Library

July 27, 2011

Again, Jean-Claude Carriere in This is not the end of the book:

“It’s important to clarify that a library is not necessarily made up of books that we’ve read, or even that we will eventually read. They should be books that we can read. Or that we may read. Even if we never do.”

And Christopher Hitchens in Hitch-22:

“I suspect that it doesn’t very much matter what one reads in the early years, once one has acquired the essential ability to read for pleasure alone…I wanted to be left alone with a pile of books of my own choice. And very gradually, and as it does, omnivorous reading began to become a little more discriminating.”

Fools

July 18, 2011

Jean-Claude Carriere, in This is not the end of the book:

“The first thing you learn when studying human stupidity is that you’re a fool. Obviously. You can’t blithely call others fools without realising that their stupidity is a mirror. A permanent, accurate, loyal mirror.”

Hitch

July 6, 2011

I’m in a bit of a Hitchens mood recently (not a bad mood to be in). I’m nowhere near as well-spoken or as contrarian as he is, but I like to think that at my best I get into a little bit of both. Just finished The Quotable Hitchens, and next I’m finally getting into Hitch-22. Looking forward to it. So here are some collected bits of Hitch:

“…Much more probable, really, is the countertheory that man created God in his image. This would account for there being so many of Him…and also for His being such a son of a bitch.”

“Human life can and should be respected whether or not it is constituted by a creator with an immortal soul; to make the one position dependent on the other is to make the respect in some way contingent.”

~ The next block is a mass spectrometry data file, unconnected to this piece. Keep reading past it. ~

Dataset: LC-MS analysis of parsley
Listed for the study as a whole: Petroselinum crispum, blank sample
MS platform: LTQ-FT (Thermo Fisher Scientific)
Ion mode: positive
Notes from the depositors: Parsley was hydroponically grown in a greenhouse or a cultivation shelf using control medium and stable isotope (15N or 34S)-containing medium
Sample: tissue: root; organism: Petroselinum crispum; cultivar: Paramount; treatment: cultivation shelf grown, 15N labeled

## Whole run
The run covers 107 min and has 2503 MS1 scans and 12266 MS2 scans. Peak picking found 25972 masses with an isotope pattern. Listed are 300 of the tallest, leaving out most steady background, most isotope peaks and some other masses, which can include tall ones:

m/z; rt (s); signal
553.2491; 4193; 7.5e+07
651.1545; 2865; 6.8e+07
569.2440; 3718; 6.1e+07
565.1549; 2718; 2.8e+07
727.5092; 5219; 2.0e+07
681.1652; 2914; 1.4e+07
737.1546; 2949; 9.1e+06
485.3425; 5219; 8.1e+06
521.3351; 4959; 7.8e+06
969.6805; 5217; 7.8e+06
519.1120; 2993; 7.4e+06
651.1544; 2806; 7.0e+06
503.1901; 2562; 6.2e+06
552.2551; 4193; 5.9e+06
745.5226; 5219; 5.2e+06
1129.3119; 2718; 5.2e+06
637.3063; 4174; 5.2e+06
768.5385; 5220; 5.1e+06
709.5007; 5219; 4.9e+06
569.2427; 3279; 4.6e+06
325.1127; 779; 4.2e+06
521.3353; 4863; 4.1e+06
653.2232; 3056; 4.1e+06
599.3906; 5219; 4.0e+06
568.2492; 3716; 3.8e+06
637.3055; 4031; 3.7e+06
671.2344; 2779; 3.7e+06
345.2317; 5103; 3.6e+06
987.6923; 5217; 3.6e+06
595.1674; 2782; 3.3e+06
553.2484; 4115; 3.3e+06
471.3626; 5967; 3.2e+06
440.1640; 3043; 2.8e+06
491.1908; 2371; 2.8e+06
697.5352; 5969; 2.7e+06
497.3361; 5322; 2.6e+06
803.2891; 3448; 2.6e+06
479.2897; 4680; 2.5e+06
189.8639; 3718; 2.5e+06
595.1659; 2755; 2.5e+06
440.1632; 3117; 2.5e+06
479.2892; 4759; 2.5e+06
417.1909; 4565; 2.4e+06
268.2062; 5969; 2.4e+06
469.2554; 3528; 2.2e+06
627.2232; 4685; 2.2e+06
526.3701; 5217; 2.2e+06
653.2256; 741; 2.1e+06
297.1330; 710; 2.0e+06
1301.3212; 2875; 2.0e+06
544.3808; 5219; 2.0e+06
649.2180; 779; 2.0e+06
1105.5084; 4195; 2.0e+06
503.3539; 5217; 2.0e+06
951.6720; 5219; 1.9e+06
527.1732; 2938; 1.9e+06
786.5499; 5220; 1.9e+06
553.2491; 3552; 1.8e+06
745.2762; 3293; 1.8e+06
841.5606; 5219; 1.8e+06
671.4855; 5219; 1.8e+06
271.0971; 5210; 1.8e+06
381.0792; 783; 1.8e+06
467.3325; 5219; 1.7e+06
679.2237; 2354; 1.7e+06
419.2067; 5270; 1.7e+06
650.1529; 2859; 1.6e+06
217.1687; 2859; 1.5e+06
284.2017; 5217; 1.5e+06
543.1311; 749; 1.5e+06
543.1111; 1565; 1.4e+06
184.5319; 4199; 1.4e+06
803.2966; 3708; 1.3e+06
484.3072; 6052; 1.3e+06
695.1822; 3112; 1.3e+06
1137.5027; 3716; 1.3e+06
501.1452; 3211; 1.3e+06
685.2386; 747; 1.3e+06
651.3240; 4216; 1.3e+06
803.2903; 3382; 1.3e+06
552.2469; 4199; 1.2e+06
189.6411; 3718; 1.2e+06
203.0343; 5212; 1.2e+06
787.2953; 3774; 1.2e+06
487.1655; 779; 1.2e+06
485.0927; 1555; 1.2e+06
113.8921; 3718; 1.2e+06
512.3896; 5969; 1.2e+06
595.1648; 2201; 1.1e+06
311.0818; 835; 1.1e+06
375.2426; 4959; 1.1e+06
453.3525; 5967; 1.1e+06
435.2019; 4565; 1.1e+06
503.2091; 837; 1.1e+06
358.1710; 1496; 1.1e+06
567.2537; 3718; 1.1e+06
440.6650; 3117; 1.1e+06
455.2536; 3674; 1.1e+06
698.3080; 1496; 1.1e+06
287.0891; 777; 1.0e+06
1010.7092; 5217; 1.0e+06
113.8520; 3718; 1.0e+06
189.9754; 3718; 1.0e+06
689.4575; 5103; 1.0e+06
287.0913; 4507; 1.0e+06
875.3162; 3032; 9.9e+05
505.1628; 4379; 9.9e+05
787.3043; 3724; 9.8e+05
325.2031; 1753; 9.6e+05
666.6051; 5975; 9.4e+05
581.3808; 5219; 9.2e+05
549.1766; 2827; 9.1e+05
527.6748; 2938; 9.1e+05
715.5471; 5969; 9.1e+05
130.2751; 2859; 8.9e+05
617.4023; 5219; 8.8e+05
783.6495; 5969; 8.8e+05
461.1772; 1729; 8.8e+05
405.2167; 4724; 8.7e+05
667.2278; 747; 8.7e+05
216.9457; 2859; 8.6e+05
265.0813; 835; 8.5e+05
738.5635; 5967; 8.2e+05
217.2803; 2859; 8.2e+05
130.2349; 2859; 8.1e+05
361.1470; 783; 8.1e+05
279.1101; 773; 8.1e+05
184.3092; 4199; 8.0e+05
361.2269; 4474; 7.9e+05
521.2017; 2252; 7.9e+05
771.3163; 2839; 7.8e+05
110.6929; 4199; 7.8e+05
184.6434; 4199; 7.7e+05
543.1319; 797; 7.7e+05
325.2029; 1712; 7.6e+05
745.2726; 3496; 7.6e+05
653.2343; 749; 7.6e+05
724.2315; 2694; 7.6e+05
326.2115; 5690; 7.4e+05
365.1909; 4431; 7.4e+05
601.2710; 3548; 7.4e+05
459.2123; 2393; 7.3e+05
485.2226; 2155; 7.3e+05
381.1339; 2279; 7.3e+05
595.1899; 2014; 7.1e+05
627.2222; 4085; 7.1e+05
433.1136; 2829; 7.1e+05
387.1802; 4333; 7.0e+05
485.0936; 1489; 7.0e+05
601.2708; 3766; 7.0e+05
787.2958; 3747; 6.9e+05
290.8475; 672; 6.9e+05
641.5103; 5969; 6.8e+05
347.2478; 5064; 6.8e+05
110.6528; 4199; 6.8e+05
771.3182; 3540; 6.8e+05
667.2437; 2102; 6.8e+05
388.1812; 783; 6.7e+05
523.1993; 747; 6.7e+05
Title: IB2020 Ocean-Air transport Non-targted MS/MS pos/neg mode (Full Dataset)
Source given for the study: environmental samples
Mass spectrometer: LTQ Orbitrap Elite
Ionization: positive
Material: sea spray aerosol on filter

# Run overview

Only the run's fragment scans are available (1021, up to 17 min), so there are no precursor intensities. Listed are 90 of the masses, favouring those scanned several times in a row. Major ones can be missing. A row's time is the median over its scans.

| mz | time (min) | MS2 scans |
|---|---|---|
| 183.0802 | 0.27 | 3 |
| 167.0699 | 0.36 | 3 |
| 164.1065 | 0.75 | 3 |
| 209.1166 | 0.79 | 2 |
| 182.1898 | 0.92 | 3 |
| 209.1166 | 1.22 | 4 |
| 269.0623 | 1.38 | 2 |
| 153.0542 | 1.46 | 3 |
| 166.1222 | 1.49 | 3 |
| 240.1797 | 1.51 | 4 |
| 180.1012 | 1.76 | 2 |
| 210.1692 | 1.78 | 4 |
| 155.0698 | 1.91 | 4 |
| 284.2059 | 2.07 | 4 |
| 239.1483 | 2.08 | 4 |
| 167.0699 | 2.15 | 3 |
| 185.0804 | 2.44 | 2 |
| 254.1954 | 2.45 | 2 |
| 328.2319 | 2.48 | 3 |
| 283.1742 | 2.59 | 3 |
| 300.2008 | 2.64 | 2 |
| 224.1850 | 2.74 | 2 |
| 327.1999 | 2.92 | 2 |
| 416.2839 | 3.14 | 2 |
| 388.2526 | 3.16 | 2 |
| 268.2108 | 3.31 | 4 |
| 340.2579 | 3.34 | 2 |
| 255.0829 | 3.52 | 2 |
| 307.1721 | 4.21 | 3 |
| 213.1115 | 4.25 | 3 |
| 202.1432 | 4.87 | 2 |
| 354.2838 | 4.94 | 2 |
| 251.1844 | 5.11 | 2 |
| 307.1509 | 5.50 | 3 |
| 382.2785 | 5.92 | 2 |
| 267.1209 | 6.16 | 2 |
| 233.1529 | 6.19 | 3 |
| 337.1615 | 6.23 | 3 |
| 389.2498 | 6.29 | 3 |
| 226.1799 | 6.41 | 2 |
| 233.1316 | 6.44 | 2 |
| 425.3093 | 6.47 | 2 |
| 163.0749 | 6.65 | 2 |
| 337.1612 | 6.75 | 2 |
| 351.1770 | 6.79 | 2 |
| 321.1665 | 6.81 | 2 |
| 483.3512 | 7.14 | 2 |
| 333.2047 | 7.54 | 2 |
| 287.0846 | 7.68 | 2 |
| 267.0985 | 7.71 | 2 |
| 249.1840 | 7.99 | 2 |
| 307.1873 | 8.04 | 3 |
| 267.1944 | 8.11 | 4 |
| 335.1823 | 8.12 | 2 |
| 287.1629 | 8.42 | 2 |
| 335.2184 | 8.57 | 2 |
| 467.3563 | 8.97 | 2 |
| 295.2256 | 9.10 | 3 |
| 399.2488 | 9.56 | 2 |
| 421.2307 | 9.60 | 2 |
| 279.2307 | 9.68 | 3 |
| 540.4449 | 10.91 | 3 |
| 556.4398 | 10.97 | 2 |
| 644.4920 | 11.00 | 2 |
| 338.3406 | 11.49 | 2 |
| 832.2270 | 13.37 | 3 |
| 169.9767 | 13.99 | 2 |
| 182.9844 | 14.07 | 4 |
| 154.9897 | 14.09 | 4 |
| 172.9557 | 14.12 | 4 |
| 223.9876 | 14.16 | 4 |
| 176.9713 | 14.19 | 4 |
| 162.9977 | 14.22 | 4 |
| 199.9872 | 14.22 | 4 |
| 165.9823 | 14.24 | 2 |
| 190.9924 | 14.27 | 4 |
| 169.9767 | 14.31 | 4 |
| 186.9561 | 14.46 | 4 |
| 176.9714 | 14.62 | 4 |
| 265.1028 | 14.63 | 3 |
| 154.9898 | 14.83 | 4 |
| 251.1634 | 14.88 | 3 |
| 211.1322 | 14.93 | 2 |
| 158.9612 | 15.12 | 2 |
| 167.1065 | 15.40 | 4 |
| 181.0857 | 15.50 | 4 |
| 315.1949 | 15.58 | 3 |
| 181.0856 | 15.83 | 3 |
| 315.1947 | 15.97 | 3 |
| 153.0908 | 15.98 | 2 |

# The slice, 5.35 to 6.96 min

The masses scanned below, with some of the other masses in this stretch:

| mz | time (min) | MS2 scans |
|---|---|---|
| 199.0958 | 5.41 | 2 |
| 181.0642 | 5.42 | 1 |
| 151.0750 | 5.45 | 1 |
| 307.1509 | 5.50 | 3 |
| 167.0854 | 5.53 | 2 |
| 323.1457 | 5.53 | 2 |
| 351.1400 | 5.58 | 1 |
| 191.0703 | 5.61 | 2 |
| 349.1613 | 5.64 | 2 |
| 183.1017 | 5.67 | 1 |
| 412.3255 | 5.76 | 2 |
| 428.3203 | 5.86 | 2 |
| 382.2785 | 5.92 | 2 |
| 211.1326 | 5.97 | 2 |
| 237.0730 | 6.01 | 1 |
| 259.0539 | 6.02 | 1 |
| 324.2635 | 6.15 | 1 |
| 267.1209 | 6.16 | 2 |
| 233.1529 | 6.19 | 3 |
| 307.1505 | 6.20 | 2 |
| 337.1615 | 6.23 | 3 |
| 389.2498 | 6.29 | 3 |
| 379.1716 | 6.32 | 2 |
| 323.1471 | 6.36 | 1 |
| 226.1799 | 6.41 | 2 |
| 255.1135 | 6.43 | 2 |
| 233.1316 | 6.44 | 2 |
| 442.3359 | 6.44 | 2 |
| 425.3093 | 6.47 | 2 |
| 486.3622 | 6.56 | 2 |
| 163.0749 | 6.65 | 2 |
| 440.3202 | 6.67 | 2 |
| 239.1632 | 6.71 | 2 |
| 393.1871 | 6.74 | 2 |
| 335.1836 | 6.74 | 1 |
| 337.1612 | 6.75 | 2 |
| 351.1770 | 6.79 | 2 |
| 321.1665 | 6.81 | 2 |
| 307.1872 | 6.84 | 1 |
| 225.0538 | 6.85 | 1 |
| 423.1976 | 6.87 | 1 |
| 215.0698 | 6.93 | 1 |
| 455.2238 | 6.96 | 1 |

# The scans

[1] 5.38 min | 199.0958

“It’s one thing to be lucky: it’s another thing to admit that luck has been yours.”

“Orwell’s views have been largely vindicated by Time, so he need not seek any pardon on that score. But what he illustrates, by his commitment to language as the partner of truth, is that ‘views’ do not really count; that it matters not what you think, but how you think; and that politics are relatively unimportant, while principles have a way of enduring, as do the few irreducible individuals who maintain allegiance to them.”

“Poverty and underdevelopment are not God-given but are man-made, and can be unmade by man.”

“In order to be a ‘radical’ one must be open to the possibility that one’s own core assumptions are misconceived.”

“…one should strive to combine the maximum of impatience with the maximum of skepticism, the maximum of hatred of injustice and irrationality with the maximum of ironic self-criticism. This would mean really deciding to learn from history rather than invoking or sloganizing it.”

“I’m very happy by myself–I’m lucky in that way–if I’ve got enough to read and something to write about and a bit of alcohol for me to add an edge, not to dull it.”

“…however little one thinks of the Jewish tradition, it is surely insulting to the people of Moses to imagine that they had come this far under the impression that murder, adultery, theft, and perjury were permissible.”

“The essence of the independent mind lies not in what it thinks, but in how it thinks.”

“The enemies of intolerance cannot be tolerant, or neutral, without inviting their own suicide.”

“…’Tragedy’ is a term that ought not to be cheapened; especially in its original sense of the awful unintended consequences of human action. The pity and the terror are enhanced, of course, if the consequences are the result of human action that is idealistic.”

“The usual duty of the ‘intellectual’ is to argue for complexity and to insist that phenomena in the world of ideas should not be sloganized or reduced to easily repeated formulae. But there is another responsibility, to say that some things are simple and ought not to be obfuscated.”

Plus one more:

“On the whole, observe the same rule about gin martinis–and all gin drinks–that you would in judging female breasts: one is far too few, and three is one too many. Do try to eat the olives: they can be nutritious.”